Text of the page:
If you look up the above CAS numbers, you will sometimes find this structure:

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which, I think correctly, our chemistry validation software tags as 'bad valence'.

In other websites you will find the structure without any bond between N and B:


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or some with fancy 'dative' bonds:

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or some with charges on B and N:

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What representation, if any of the above, or some other, is the 'recommended' one for this kind of compound?

  • $\begingroup$ out of curiosity, what is "our chemistry validation software"? $\endgroup$
    – Andrew
    Feb 20 at 12:27
  • $\begingroup$ In this specific case, Biovia's/3DS' Pipeline Pilot. But even ChemDraw will tag B and N as problematic if I don't put the charges on. $\endgroup$ Feb 20 at 17:55
  • 2
    $\begingroup$ On a side note, I would really like to know what the downvoters had to object to my question. It is based on a real life case; I am a professional cheminformatician who is asking a group of people with chemistry knowledge for advice on structural representation standards. If anyone has got problems with that, please come forward and justify your negative reaction. I've always found absolutely infuriating this vile, cowardly, completely moronic downvoting people indulge in, behind the anonymity that's unfortunately still offered by StackExchange. Either contribute or be gone already(!) $\endgroup$ Feb 20 at 18:05

1 Answer 1


These are so-called N-methyl-iminodiacetic acid (MIDA) boronates. They were first prepared in 1986 (ref. 1) and started becoming popular after 2007 due to their use as protected boron functionalities. (ref. 2)

There is ample evidence that the B-N bond exists and is very strong, with a typical bond energy of >120 kJ/mol. Many crystals of MIDA boronates have been obtained, directly showing short B···N distances of around 1.6 Å, much smaller than the sum of the van der Waals radii of the atoms and consistent with a covalent B-N single bond. This is true in alkyl, alkenyl, alkynyl and aryl MIDA boronates.

(Visualization of a MIDA boronate structure based on crystallographic data from ref 1. Boron atom shown in pink, nitrogen atom shown in blue.)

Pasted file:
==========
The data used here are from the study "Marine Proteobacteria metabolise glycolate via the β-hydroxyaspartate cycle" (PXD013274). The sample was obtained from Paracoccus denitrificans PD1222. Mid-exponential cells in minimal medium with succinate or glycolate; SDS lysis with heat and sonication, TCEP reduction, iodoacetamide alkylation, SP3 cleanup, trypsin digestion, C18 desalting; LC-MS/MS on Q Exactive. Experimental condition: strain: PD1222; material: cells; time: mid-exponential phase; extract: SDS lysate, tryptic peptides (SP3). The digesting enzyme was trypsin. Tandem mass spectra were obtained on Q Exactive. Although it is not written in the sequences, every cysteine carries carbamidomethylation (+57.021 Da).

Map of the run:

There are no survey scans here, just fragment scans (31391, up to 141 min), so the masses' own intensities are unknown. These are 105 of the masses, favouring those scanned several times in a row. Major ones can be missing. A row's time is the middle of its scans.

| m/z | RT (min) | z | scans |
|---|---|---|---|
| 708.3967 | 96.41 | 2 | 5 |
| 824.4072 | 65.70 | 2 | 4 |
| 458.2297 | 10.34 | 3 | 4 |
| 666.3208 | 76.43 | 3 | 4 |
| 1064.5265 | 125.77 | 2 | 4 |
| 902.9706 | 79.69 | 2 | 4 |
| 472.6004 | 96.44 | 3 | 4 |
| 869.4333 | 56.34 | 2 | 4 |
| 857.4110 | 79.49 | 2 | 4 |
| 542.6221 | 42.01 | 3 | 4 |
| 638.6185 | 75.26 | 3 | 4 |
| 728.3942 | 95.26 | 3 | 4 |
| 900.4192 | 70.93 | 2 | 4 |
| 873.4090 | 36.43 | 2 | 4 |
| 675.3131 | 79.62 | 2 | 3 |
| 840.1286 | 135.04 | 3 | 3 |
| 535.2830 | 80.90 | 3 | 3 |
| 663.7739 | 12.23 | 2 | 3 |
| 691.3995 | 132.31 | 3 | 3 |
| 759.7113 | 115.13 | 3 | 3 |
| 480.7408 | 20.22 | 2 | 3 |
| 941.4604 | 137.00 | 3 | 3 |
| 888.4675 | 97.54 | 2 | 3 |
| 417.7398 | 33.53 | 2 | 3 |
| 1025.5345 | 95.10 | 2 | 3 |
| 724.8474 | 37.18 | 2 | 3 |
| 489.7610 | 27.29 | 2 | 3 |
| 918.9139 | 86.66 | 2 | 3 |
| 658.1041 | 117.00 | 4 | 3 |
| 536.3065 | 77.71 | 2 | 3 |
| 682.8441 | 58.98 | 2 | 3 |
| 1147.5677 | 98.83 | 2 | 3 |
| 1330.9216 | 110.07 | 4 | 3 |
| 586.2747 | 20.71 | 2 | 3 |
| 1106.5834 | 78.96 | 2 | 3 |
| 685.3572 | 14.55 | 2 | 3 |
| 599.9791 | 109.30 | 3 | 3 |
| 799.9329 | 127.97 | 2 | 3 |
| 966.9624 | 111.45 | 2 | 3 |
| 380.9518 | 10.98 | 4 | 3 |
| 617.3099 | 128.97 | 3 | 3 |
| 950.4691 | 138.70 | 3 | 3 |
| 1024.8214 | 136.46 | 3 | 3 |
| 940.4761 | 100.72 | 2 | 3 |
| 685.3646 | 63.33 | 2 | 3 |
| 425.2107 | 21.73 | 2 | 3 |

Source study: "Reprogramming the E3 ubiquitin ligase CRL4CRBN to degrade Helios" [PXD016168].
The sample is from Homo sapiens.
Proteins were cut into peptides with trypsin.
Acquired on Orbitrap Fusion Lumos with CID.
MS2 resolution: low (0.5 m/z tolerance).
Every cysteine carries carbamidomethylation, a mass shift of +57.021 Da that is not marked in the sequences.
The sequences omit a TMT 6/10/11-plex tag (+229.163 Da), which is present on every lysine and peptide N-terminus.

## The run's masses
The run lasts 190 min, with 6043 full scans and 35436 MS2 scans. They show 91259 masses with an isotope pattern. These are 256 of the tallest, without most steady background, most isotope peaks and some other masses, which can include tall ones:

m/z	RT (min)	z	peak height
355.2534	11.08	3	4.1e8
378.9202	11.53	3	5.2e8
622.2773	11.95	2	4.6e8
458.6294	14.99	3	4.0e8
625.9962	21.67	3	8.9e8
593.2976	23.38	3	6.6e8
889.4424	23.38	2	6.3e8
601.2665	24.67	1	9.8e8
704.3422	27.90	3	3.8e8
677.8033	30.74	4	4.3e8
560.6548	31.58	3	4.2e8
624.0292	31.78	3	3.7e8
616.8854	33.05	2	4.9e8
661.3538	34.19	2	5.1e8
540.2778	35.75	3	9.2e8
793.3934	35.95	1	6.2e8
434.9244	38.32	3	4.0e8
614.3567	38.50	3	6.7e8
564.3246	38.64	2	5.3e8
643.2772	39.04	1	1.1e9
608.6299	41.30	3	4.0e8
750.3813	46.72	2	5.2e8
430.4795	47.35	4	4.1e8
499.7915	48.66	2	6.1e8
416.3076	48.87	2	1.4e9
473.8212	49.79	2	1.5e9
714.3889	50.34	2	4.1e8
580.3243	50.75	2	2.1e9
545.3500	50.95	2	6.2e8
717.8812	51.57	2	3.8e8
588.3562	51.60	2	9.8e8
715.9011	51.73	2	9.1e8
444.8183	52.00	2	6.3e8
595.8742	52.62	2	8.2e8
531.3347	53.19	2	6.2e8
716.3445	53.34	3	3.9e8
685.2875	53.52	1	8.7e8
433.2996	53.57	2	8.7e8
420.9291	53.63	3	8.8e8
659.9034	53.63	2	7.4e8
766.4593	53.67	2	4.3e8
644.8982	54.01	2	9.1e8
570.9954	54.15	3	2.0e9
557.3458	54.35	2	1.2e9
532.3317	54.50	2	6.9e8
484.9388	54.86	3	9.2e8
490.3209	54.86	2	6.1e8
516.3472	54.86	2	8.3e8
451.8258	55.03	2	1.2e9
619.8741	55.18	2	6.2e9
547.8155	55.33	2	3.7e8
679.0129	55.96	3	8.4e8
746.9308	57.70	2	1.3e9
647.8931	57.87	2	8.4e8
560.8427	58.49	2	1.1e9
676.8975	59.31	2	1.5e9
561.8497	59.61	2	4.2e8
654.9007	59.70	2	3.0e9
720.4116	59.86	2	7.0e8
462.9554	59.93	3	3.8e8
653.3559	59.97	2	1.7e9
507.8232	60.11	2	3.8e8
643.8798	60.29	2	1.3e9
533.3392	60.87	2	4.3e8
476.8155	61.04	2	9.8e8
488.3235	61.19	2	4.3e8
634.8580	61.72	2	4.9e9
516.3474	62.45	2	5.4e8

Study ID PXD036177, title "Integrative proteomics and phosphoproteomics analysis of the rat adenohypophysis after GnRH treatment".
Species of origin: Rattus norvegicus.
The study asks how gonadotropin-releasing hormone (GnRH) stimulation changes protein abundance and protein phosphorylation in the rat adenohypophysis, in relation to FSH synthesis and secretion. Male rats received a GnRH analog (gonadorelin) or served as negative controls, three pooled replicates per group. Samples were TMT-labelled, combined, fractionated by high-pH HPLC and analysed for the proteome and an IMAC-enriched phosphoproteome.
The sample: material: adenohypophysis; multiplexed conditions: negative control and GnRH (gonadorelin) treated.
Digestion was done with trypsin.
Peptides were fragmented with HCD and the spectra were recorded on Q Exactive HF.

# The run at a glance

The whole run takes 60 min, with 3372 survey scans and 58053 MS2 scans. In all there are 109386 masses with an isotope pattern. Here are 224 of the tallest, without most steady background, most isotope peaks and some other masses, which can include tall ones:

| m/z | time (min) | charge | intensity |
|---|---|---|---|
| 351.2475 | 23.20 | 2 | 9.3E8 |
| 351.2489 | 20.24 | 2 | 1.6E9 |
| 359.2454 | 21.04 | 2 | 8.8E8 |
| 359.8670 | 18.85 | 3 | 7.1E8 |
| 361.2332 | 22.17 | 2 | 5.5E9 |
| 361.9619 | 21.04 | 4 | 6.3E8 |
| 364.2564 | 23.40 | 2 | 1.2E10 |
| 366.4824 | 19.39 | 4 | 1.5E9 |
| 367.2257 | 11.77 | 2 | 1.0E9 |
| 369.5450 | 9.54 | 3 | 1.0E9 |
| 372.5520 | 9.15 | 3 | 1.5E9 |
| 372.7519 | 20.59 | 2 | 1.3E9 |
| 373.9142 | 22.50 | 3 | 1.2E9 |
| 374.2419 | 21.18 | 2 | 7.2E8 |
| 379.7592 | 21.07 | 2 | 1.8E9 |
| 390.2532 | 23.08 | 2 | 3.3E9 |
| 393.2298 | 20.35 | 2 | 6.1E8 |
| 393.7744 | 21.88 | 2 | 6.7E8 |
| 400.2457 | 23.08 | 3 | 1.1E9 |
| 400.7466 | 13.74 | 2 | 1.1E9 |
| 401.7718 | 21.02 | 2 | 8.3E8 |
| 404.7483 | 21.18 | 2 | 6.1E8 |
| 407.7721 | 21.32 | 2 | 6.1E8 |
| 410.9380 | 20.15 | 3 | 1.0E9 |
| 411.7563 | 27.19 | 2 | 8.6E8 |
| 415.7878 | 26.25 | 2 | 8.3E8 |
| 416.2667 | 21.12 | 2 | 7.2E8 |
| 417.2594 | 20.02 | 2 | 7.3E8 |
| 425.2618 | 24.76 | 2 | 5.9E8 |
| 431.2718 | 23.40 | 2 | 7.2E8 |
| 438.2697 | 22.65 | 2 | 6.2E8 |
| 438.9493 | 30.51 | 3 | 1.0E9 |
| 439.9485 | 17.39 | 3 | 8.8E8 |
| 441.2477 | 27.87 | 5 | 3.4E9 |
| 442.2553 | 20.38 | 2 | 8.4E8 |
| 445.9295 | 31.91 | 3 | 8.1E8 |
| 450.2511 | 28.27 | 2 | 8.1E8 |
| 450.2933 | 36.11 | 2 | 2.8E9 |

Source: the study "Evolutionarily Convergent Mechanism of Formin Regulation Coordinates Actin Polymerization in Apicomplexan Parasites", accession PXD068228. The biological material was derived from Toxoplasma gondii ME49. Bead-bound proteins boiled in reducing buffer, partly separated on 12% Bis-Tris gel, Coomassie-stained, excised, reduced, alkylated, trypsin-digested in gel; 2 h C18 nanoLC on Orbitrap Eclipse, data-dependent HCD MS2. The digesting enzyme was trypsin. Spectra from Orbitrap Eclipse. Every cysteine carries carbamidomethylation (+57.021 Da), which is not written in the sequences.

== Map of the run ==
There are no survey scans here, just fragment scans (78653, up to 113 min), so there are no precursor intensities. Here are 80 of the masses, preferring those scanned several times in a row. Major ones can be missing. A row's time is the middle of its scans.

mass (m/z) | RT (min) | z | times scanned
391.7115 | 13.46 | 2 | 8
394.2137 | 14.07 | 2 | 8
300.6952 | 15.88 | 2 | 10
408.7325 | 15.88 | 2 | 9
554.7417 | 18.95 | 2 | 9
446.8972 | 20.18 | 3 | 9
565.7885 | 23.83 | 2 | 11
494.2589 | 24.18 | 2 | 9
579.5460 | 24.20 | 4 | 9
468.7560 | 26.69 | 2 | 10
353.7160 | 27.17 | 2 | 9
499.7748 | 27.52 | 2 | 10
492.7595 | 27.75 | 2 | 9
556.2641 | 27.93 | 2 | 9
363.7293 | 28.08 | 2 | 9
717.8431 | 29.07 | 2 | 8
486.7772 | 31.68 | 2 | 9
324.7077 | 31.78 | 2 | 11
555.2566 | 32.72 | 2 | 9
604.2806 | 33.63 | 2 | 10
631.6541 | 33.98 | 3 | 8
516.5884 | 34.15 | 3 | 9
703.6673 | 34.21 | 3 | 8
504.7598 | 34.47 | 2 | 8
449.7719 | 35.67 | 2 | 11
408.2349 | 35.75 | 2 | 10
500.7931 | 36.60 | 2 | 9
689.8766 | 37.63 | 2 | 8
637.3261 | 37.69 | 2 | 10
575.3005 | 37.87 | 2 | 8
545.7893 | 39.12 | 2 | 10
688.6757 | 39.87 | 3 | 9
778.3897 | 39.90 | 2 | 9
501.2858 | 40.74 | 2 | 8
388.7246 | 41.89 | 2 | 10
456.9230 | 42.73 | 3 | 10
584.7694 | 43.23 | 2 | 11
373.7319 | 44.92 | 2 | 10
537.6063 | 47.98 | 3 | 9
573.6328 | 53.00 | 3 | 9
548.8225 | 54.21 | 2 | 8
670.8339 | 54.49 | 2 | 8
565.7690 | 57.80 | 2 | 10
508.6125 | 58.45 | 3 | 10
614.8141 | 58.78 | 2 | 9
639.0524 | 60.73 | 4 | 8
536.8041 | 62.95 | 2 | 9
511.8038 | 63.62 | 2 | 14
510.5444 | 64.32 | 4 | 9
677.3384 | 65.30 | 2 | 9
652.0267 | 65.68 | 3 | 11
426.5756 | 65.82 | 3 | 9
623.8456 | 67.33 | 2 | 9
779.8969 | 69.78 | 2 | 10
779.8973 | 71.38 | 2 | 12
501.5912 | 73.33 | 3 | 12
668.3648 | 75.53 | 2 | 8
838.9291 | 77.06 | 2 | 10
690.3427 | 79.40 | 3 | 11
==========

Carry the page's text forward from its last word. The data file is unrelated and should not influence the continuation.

Furthermore, NMR spectroscopic data also indicates the presence of the B-N bond in solution, and not only in the solid state. 1H-NMR data of MIDA boronates show two magnetically inequivalent proton signals for the methylene hydrogens next to the carbonyls with a typical geminal coupling constant of 15-18 Hz, meaning they do not interconvert due to restricted motion (i.e. formation of the bicyclic cage). This remains the case even at 125 °C in solution, from which lower bounds on activation energy for B-N bond scission could be established. 11B-NMR and 10B-NMR measurements can also be performed, and the boron shifts (ca. +10 ppm for 11B, relative to the $\ce{BF3.Et2O}$ standard) are consistent with tetracoordinate boron with a negative formal charge.

(Magnetically-inequivalent methylene protons in a MIDA boronate in MeCN-d3 solution, from ref. 1)

With these data in mind, the structure without any B-N bond is outright incorrect. The structure with a dative bond is also technically incorrect, because dative bonds are a deprecated concept, as they are indistinguishable from a standard covalent bond. This leaves the first and last structures you show, and both are arguably correct, as the formal charges are implicit even if not drawn.


(1): Mancilla, T.; Contreras, R.; Wrackmeyer, B. New bicyclic organylboronic esters derived from iminodiacetic acids. J. Organomet. Chem. 1986, 307 (1), 1–6 DOI: http://dx.doi.org/10.1016/0022-328X(86)80169-3

(2): Gillis, E. P.; Burke, M. D. A Simple and Modular Strategy for Small Molecule Synthesis: Iterative Suzuki−Miyaura Coupling of B-Protected Haloboronic Acid Building Blocks. J. Am. Chem. Soc. 2007, 129 (21), 6716–6717 DOI: http://dx.doi.org/10.1021/ja0716204.

  • $\begingroup$ Thanks! A very comprehensive and knowledgeable answer. I am just puzzled by the sentence "the formal charges are implicit even if not drawn". No chemistry drawing or validation software I have ever used professionally accepts structures where a nitrogen atom has 4 bonds and no charge on it. So if I had to choose I would at least put the charges on, not because I particularly insist on that, but because otherwise our software rejects the molecule :D $\endgroup$ Feb 20 at 17:54
  • $\begingroup$ Yeah If I had to pick one correct answer then it would be with the formal charges. The software complains because it can't be sure you drew what you wanted, it needs to call the error in order to cover other situations where you actually may have incorrect bonding. In a sense, the structure with the implicit charges is "human-readable but not machine-readable". $\endgroup$ Feb 20 at 21:05
  • $\begingroup$ I see... OK so I will change the representation in our system to the one still with the B-N bond, but with the required charges. Thanks again for looking into this! $\endgroup$ Feb 21 at 6:58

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